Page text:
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The Brexit Deal’s Protocol on Ireland/Northern Ireland and the UK’s ‘Red Lines’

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The Brexit Deal’s Protocol on Ireland/Northern Ireland and the UK’s ‘Red Lines’

Chloé Papazian (DCU Brexit Institute)

The road to the publication of the draft withdrawal agreement on Wednesday 14th of November was bumpy. To reach this agreement, both the UK Government and the EU-27 had to make concessions and move from their firm positions. Yet, the road to the agreement’s approval in the UK Parliament looks even bumpier. The tense atmosphere and public outcry that the draft withdrawal agreement provoked in the UK in recent days merely overshadows a more important insight which only slowly surfaces: the UK Government might have played almost all its cards during this negotiation round.

Rather than insisting on a ‘EU-Northern Ireland only’ customs union as the backstop solution, the EU accepted the creation of a customs union with the entire territory of the UK when it leaves the EU Customs Union and Single Market on 29 March 2019. Should the transition period lapse without an EU-UK trade agreement, this new customs union will enter into force and govern the EU-UK relationship until an agreement satisfying the necessity of an invisible Irish border is reached. Yet, under the EU-UK customs union, a specific regime will still apply to Northern Ireland, differentiating this territory from the rest of the UK. Undoubtedly, this differentiation represents a bitter defeat for the UK Government. Moreover, although not as salient at first sight, the ability of the UK Government to conduct a truly independent trade policy and to autonomously negotiate and conclude trade agreements around the world with third countries constitutes an important concession the UK will have to give away if the backstop were to become necessary. Going even further, the conditions and constraints attached to the agreed Irish backstop suggest that the UK Government may have serious difficulties in any future trade deal with the EU to become a genuinely independent trade player.

A closer look at the constraints, as well as terms and conditions accompanying the Irish backstop, demonstrates the concessions the UK Government was forced to make to obtain the draft withdrawal agreement and the future concessions that it might have to make in order to hammer out a future trade deal.

Concessions made in the Protocol on Ireland/Northern Ireland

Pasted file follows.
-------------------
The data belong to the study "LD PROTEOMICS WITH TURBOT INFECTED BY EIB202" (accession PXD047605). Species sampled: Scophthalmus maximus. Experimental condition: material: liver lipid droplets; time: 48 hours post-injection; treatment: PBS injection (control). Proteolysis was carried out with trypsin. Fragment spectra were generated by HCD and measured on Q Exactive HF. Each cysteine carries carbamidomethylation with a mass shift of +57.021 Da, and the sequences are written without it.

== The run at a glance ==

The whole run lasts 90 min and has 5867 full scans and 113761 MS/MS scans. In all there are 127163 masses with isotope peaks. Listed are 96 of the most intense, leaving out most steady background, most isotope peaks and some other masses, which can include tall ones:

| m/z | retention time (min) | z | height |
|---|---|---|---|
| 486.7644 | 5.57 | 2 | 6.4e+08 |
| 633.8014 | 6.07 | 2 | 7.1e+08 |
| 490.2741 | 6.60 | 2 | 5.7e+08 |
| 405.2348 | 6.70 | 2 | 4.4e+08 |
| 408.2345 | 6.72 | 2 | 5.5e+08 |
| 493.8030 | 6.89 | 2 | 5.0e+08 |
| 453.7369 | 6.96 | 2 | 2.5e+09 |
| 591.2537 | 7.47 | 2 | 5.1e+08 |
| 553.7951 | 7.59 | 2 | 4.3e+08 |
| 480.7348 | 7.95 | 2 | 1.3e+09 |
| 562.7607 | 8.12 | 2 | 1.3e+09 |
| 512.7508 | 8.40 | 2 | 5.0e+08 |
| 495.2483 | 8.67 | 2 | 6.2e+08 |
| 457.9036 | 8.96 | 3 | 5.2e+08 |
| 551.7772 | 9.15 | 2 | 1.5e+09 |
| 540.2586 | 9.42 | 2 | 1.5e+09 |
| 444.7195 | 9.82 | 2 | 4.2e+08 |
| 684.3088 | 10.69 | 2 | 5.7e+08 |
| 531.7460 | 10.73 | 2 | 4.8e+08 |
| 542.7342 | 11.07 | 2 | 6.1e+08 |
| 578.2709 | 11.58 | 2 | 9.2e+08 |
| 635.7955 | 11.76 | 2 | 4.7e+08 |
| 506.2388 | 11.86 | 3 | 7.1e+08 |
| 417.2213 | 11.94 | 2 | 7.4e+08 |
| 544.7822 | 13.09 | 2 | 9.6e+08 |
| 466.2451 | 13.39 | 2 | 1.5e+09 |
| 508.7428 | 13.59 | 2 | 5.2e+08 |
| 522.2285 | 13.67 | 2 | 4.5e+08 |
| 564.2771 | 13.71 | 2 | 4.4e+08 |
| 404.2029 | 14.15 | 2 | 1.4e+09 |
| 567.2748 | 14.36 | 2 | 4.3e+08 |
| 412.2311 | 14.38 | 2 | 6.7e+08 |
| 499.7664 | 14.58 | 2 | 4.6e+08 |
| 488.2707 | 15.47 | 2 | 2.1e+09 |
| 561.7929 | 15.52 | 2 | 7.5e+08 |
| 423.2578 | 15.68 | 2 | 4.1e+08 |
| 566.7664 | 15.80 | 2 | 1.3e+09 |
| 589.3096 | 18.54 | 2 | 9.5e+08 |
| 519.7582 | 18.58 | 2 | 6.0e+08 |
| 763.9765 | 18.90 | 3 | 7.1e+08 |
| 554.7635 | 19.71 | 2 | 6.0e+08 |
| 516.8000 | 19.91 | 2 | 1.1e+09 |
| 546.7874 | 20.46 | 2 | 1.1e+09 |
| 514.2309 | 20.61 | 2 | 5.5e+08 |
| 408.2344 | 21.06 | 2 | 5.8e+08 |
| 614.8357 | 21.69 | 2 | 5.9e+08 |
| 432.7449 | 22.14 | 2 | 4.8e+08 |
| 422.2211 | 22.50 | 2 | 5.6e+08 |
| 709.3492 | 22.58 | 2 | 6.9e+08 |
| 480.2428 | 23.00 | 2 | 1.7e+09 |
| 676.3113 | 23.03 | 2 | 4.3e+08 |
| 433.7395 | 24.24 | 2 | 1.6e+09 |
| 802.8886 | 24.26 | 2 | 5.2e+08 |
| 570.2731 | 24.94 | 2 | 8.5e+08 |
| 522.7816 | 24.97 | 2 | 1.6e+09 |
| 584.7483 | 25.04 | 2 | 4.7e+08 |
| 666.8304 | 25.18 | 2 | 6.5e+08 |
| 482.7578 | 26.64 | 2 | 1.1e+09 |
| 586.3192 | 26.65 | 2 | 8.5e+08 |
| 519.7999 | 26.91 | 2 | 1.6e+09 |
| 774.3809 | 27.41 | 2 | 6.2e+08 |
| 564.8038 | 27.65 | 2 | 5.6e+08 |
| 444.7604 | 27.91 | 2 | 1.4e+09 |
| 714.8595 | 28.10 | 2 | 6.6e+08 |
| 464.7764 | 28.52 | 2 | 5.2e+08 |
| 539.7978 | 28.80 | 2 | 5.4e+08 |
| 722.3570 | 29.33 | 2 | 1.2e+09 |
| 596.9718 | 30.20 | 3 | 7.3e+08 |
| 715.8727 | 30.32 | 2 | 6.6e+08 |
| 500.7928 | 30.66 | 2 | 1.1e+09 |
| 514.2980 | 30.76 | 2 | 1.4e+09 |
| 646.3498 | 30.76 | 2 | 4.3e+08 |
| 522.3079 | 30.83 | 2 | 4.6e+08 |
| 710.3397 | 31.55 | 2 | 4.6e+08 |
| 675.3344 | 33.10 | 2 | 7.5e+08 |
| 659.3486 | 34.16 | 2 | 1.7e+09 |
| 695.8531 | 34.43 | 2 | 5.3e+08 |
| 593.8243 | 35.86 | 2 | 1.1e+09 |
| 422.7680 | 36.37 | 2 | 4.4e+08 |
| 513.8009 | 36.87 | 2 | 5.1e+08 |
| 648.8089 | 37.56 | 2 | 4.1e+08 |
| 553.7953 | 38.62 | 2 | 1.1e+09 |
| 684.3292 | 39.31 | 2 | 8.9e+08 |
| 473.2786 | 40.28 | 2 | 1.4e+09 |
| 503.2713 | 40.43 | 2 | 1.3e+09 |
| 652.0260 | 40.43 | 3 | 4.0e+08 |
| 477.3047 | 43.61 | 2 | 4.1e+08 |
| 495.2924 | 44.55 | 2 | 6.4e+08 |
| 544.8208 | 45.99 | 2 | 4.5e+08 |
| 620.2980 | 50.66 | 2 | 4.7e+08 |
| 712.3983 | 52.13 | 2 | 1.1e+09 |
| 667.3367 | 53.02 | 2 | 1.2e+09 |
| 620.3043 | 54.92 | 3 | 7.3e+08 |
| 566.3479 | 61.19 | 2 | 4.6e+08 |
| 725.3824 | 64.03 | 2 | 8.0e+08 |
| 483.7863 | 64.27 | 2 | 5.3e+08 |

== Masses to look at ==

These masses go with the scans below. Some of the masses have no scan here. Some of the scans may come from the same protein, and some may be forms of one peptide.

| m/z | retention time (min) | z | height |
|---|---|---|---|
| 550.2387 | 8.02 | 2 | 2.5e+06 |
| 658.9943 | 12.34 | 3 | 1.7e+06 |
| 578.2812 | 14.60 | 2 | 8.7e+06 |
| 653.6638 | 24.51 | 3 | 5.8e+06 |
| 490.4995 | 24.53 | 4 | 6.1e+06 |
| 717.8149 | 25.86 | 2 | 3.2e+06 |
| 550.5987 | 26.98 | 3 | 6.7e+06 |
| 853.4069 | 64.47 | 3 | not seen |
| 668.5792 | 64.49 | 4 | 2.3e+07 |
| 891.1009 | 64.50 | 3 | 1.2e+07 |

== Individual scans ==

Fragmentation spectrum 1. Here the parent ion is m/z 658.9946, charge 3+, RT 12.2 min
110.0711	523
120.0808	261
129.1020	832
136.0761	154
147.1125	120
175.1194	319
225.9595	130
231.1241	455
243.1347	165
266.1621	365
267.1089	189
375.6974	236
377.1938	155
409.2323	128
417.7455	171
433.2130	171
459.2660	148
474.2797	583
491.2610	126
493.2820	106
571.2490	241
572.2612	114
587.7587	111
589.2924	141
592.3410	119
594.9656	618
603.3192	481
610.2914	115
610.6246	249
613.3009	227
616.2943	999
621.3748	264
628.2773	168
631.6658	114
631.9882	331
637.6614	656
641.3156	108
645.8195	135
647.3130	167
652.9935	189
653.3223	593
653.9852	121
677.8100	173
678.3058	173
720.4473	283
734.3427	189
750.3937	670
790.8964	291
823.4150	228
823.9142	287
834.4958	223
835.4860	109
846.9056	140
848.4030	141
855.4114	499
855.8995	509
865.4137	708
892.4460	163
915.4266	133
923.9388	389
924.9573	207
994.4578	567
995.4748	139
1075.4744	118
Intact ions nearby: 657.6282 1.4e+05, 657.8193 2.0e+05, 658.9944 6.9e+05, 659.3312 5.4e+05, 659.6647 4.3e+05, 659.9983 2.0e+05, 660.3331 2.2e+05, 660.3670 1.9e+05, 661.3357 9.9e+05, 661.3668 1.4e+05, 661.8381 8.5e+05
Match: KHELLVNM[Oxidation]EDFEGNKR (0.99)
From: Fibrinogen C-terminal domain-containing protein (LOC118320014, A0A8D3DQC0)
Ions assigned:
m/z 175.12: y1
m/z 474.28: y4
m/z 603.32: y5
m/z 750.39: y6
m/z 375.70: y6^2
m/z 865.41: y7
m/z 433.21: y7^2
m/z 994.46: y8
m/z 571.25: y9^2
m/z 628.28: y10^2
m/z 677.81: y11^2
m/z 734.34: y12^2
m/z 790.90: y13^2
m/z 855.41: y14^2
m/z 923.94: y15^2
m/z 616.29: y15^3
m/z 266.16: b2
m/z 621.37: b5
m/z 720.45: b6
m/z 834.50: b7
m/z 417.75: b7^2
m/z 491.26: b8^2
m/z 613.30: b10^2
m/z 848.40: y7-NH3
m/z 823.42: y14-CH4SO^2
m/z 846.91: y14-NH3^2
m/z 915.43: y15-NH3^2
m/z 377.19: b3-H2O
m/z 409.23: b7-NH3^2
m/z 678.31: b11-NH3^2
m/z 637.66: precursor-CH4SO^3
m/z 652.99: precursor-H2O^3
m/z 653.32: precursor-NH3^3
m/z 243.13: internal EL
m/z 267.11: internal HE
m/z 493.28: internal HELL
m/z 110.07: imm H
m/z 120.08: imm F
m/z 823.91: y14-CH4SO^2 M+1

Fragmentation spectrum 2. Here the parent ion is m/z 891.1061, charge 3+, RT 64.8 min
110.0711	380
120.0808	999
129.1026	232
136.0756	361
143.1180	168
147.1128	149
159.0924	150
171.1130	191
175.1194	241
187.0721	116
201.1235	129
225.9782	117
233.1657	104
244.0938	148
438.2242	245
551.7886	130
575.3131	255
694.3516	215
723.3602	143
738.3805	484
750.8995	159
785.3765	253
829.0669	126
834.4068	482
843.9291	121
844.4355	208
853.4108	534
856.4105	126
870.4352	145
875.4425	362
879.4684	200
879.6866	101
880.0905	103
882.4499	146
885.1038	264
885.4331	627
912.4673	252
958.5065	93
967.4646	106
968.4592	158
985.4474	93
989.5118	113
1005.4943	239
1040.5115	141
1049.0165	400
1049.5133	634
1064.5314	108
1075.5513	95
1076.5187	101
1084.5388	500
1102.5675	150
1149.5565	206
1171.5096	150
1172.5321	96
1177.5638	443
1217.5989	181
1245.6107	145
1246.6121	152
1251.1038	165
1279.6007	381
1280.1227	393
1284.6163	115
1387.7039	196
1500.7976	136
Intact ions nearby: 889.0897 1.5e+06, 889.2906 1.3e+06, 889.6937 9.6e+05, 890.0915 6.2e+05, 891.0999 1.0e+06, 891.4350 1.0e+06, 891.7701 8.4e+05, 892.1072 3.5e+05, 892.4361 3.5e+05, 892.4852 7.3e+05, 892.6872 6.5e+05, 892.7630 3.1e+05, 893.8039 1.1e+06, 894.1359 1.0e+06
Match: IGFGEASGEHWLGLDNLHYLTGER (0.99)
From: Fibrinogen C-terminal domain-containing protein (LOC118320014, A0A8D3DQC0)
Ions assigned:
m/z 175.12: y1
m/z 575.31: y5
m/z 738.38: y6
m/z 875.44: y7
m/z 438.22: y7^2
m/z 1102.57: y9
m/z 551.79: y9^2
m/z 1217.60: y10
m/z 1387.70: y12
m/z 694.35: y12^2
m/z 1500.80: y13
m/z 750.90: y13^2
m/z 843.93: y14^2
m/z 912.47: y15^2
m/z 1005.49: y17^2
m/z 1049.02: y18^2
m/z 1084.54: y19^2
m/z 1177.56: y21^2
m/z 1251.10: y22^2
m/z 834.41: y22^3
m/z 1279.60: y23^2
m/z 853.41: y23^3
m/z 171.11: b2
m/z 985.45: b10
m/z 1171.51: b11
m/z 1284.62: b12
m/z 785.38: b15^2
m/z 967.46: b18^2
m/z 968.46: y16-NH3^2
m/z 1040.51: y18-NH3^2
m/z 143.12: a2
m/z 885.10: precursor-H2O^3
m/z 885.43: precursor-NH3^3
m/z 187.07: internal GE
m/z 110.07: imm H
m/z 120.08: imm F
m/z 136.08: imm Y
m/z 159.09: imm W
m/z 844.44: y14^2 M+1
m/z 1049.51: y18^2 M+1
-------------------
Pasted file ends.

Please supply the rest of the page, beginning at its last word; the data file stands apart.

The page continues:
In her Mansion House speech in early March 2018, Theresa May pointed out that “we [the UK and the EU] both need to face the fact that this is a negotiation and neither of us can have exactly what we want.” Both the UK Prime Minister and the EU’s chief Brexit negotiator, Michel Barnier, underlined again this issue in their respective press conferences following the publication of the draft withdrawal agreement.

Admittedly, the EU made concessions during the negotiations of the draft withdrawal agreement by progressively moving its stance on the backstop. After the EU initial proposal in March 2018 which was significantly disparaged in the UK, Michel Barnier tried to ‘de-dramatise’ the backstop. As the UK Government nonetheless continued to reject the principle of having the territory of Northern Ireland in a separate customs union from the rest of the UK, the EU abandoned its backstop solution and accepted the recent UK proposal. In the absence of a trade agreement at the end of the transition period, the EU and the whole UK will enter in a customs union until both sides find a comprehensive deal governing their trade relationship.

Yet the EU and its 27 Member States attached strict conditions to this concession, which represent important sacrifices the UK Government has had to make less than five months before exiting the EU. The three following points describe pivotal elements of the Protocol that suggest that the UK had to trespass at least some of its ‘red lines’:

  • First, the customs union enshrined in Article 6(1) of the Protocol will enter into force for an indefinite period. It can only cease to apply following a joint EU-UK decision that the Protocol is no longer necessary to achieve its objectives (Article 20 subparagraph 3 of the Protocol).
  • Second, mirroring the guarantee of a level playing field that the EU and its Member States require in any future trade agreement, Annex 4 of the Protocol includes non-regression clauses in relation to not only environmental protection but also labour and social standards, as well as the application of the Union competition rules and the Union State aid rules for measures affecting trade between the EU and the UK. State aid granted by the UK public authorities affecting trade between the UK and the EU come under the purview of Articles 93 and 106 to 109 TFEU. For those measures, an independent UK authority will perform, within EU constraints, the powers and functions of the European Commission to apply and enforce EU State aid rules (Article 9, Annex 4 of the Protocol).
  • Third, even if the EU dropped its initial proposal of a Northern-Ireland-only backstop, Northern Ireland will still be subject to a separate regulatory regime than that of the rest of the UK. While the UK must apply only parts of the Union Customs Code (Regulation 2013/952/EU) by aligning its tariffs, as well as its rules determining the origin and the value of the goods for customs purposes with the EU (Article 3, Annex 2 of the Protocol), the whole EU customs and trade legislation listed in Article 5(2) of Regulation 2013/92/EU and Annex 5 of the Protocol must apply to the territory of Northern Ireland (Article 6(2) of the Protocol). Moreover, Northern Ireland must continue to apply specific rules of the EU Single Market related to technical regulations on goods (Article 8 and Annex 5 of the Protocol), agriculture and the environment (Article 10 and Annex 5), and the EU value-added tax and excise tax (Article 9 and Annex 6). Furthermore, the European Commission will remain competent to examine State aid granted by the UK public authorities affecting trade between the EU and the territory of Northern Ireland (Article 12 of the Protocol).

Significance of the UK Concessions